Who could possibly think the YA novel Speak is pornography? Unfortunately, there's an answer to that question. He's a guy in Missouri, Wesley Scroggins. In an article called Filthy books demeaning to Republic education, he mischaracterizes Laurie Halse Anderson's classic YA novel Speak, the story of a young rape victim, and says it should be classified as soft pornography. Because it contains two rape scenes.
Is the suggestion here that the purpose of writing about rape is to entertain and excite? Because that's a pretty sick sentiment, Mr. Scroggins. In a world where the statistics on child sexual abuse are so shockingly high, does he really think the solution is not to utter a word about the problem in books? It's better if they don't read about someone who survived it, even if it's happening to these readers right now?
Such dangerous logic. But then, all censorship is dangerous. If you think a book is inappropriate (this ain't the one, let me tell you) don't read it. And draw age-appropriate boundaries for your own children. That's not censorship. But when you try to get the book banned so nobody can read it, that's a serious societal problem. Last I checked, there is still a First Amendment. I suggest we work hard to keep it.
I'm embedding here a fabulous poem by Laurie Halse Anderson, partly made up of reader reaction to her wonderful book. Please take a moment to listen--it's very moving. Then take another moment to add your voice. To speak up about Speak. There are some good suggestions for doing so on Laurie's Blog.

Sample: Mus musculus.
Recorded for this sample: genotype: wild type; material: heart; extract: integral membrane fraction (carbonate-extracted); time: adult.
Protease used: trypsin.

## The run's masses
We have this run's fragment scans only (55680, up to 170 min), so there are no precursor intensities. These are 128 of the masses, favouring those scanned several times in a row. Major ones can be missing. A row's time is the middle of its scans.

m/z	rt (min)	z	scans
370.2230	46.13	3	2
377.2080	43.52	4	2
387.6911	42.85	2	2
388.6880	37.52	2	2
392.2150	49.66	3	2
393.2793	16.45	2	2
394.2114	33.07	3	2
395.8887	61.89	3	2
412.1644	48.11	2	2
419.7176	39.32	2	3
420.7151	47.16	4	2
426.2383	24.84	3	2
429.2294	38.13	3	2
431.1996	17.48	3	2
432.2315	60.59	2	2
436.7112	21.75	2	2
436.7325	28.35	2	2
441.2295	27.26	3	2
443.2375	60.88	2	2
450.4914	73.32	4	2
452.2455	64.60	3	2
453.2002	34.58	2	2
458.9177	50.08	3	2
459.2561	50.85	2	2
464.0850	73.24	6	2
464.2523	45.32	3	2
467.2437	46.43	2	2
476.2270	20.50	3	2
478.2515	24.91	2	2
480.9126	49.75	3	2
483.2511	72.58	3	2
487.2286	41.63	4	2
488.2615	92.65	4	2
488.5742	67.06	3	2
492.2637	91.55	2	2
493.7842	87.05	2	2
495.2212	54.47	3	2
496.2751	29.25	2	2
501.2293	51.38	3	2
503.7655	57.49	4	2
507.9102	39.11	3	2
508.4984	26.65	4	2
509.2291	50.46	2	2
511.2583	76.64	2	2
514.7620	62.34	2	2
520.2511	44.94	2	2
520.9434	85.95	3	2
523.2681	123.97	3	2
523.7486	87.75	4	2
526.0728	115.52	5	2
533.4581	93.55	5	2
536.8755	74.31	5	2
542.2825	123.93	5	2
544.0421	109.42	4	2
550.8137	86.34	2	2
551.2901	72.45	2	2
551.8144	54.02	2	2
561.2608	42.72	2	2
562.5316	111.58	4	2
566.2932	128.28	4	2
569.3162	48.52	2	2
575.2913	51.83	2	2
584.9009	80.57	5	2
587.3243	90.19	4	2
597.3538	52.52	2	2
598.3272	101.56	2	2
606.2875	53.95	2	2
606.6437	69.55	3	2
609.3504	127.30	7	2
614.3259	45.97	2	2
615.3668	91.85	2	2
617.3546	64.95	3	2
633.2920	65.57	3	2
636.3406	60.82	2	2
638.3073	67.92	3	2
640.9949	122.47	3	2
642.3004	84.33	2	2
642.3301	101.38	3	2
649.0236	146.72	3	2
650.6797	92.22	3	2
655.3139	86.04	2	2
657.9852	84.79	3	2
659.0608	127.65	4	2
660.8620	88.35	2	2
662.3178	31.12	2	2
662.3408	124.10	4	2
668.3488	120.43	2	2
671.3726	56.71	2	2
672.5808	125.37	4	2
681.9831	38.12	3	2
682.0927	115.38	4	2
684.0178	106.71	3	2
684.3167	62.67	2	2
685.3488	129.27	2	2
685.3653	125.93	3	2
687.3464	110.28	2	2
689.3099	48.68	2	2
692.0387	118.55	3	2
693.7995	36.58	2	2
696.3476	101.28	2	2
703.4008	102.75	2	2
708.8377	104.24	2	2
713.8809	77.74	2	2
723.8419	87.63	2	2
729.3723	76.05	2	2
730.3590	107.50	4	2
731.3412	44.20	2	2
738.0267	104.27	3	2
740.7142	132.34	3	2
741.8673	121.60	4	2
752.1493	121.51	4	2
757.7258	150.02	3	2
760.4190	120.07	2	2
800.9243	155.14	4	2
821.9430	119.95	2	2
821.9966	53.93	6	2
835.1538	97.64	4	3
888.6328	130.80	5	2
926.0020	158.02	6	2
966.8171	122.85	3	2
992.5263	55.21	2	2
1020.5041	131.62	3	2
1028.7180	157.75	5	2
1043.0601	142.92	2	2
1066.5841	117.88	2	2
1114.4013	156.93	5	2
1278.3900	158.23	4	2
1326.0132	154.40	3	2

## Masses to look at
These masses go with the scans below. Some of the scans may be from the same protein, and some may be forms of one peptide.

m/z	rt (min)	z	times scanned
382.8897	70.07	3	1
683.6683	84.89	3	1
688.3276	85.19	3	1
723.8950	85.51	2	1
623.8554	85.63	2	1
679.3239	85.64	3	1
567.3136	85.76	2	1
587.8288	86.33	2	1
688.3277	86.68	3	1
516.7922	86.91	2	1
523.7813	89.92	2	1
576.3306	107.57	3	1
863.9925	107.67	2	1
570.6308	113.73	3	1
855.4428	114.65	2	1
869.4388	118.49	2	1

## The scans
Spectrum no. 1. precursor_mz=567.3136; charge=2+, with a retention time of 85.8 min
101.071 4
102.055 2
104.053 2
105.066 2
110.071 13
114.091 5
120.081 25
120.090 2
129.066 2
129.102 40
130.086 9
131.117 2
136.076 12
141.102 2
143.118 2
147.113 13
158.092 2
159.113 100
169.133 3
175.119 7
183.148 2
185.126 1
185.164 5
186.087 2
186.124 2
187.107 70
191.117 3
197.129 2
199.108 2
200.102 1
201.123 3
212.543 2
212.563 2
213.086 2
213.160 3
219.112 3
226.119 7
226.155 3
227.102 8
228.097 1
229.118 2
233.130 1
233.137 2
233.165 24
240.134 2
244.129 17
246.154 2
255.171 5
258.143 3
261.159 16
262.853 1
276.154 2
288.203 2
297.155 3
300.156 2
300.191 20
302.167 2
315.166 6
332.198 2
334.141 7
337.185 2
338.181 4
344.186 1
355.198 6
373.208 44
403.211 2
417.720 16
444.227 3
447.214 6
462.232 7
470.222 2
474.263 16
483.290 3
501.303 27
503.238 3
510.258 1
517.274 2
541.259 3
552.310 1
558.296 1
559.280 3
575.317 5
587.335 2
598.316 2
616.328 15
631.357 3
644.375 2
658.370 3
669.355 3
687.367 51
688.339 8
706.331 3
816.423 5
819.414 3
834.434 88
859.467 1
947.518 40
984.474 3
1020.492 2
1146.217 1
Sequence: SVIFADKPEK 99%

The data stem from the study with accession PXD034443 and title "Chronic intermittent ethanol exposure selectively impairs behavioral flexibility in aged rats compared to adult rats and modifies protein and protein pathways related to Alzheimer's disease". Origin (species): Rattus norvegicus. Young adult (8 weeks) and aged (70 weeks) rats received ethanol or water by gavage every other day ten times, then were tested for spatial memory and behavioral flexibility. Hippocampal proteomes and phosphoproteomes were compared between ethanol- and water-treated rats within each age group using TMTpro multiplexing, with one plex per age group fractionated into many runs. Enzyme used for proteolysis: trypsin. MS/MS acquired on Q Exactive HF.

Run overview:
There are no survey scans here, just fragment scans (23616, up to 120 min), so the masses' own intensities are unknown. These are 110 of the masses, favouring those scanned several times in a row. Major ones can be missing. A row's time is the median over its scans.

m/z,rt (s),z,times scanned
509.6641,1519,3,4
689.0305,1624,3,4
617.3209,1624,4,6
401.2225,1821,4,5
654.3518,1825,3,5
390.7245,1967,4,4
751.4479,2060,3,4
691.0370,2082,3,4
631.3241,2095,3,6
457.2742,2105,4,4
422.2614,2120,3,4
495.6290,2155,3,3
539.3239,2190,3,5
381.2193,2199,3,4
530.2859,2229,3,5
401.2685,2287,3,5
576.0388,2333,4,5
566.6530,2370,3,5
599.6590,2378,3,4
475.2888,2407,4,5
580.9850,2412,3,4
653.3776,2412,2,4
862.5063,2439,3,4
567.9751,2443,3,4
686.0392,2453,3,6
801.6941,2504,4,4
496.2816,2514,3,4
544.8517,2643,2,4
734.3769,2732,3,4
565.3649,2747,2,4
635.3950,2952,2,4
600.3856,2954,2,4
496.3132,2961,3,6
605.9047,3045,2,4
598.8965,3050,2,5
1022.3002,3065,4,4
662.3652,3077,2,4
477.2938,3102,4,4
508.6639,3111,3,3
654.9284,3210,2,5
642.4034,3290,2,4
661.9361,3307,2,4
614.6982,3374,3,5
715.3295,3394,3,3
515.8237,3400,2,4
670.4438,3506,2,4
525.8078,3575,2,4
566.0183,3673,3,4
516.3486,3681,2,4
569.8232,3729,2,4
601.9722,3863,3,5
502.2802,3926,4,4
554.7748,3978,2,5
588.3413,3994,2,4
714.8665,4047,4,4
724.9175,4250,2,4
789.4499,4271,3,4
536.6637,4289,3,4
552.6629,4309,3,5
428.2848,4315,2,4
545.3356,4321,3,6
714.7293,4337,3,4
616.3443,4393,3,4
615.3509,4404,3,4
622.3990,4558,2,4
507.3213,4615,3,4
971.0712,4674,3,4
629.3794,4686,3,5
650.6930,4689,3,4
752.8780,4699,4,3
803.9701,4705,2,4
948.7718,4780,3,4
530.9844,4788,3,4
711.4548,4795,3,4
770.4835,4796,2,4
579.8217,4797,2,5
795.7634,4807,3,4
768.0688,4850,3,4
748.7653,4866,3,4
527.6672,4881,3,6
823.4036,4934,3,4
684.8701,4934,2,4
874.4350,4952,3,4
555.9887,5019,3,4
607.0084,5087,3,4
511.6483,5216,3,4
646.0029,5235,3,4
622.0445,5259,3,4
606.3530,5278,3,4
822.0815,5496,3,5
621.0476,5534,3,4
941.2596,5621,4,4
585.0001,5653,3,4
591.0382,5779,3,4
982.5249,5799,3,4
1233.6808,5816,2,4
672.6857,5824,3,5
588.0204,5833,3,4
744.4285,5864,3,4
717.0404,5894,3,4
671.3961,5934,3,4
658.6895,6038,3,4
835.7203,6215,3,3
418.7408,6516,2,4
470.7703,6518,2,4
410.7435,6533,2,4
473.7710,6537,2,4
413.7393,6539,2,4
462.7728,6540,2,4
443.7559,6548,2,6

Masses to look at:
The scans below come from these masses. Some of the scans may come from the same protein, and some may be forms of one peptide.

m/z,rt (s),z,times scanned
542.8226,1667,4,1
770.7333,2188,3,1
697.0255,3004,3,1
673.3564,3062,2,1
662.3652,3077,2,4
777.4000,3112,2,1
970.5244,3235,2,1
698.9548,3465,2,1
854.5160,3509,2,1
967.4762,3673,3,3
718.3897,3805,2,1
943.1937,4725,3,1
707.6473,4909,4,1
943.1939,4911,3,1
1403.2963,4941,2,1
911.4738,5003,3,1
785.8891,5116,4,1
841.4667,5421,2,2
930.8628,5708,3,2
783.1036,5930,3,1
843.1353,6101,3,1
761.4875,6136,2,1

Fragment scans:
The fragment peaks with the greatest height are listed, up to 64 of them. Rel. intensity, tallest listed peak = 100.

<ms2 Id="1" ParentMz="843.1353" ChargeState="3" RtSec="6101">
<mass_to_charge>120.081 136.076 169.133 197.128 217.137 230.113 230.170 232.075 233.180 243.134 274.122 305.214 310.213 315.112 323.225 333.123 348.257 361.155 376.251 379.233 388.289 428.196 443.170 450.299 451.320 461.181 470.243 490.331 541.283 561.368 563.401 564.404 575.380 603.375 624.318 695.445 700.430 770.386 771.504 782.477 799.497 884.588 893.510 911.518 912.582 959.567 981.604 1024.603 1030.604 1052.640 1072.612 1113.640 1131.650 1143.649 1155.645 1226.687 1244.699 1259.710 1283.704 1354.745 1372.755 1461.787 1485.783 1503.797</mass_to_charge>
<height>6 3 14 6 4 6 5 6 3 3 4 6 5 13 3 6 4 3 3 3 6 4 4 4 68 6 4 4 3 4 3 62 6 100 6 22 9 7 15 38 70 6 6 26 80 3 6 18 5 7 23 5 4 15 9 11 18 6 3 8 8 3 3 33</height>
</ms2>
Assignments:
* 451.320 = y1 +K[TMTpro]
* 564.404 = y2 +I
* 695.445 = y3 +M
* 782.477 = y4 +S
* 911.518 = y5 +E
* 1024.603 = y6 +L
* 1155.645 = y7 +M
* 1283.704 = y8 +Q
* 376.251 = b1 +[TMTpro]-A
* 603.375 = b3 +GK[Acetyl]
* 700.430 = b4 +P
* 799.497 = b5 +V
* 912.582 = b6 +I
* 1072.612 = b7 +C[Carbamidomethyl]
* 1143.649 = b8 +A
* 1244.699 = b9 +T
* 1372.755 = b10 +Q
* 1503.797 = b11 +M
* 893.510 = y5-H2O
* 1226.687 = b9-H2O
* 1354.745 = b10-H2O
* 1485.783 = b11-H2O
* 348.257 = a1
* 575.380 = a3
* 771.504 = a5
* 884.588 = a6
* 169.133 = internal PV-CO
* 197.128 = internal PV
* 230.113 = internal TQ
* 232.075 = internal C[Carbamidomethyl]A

To read what I wrote about censorship before this horrifying article on Speak arose, check out my blog No Return to Censorship.
Thank you for standing up to censorship.
My letter to the editor of the News-Leader of Springfield, MO. I have no idea if it will be published. I expect they'll get quite a few:
I welcome Mr. Scroggins to try to get this book removed from school libraries--as soon as rape no longer exists in our society. Then young people will no longer need role models for rape survival. And they won't need to know they're not alone in what happened to them, and that it's not their fault. Until then, I question why Mr. Scroggins has so much energy to devote to making sure teens don't read about rape when he could be trying to help prevent them from experiencing it.
Catherine Ryan Hyde, Author of 16 novels including Pay It Forward and five books for Young Adults.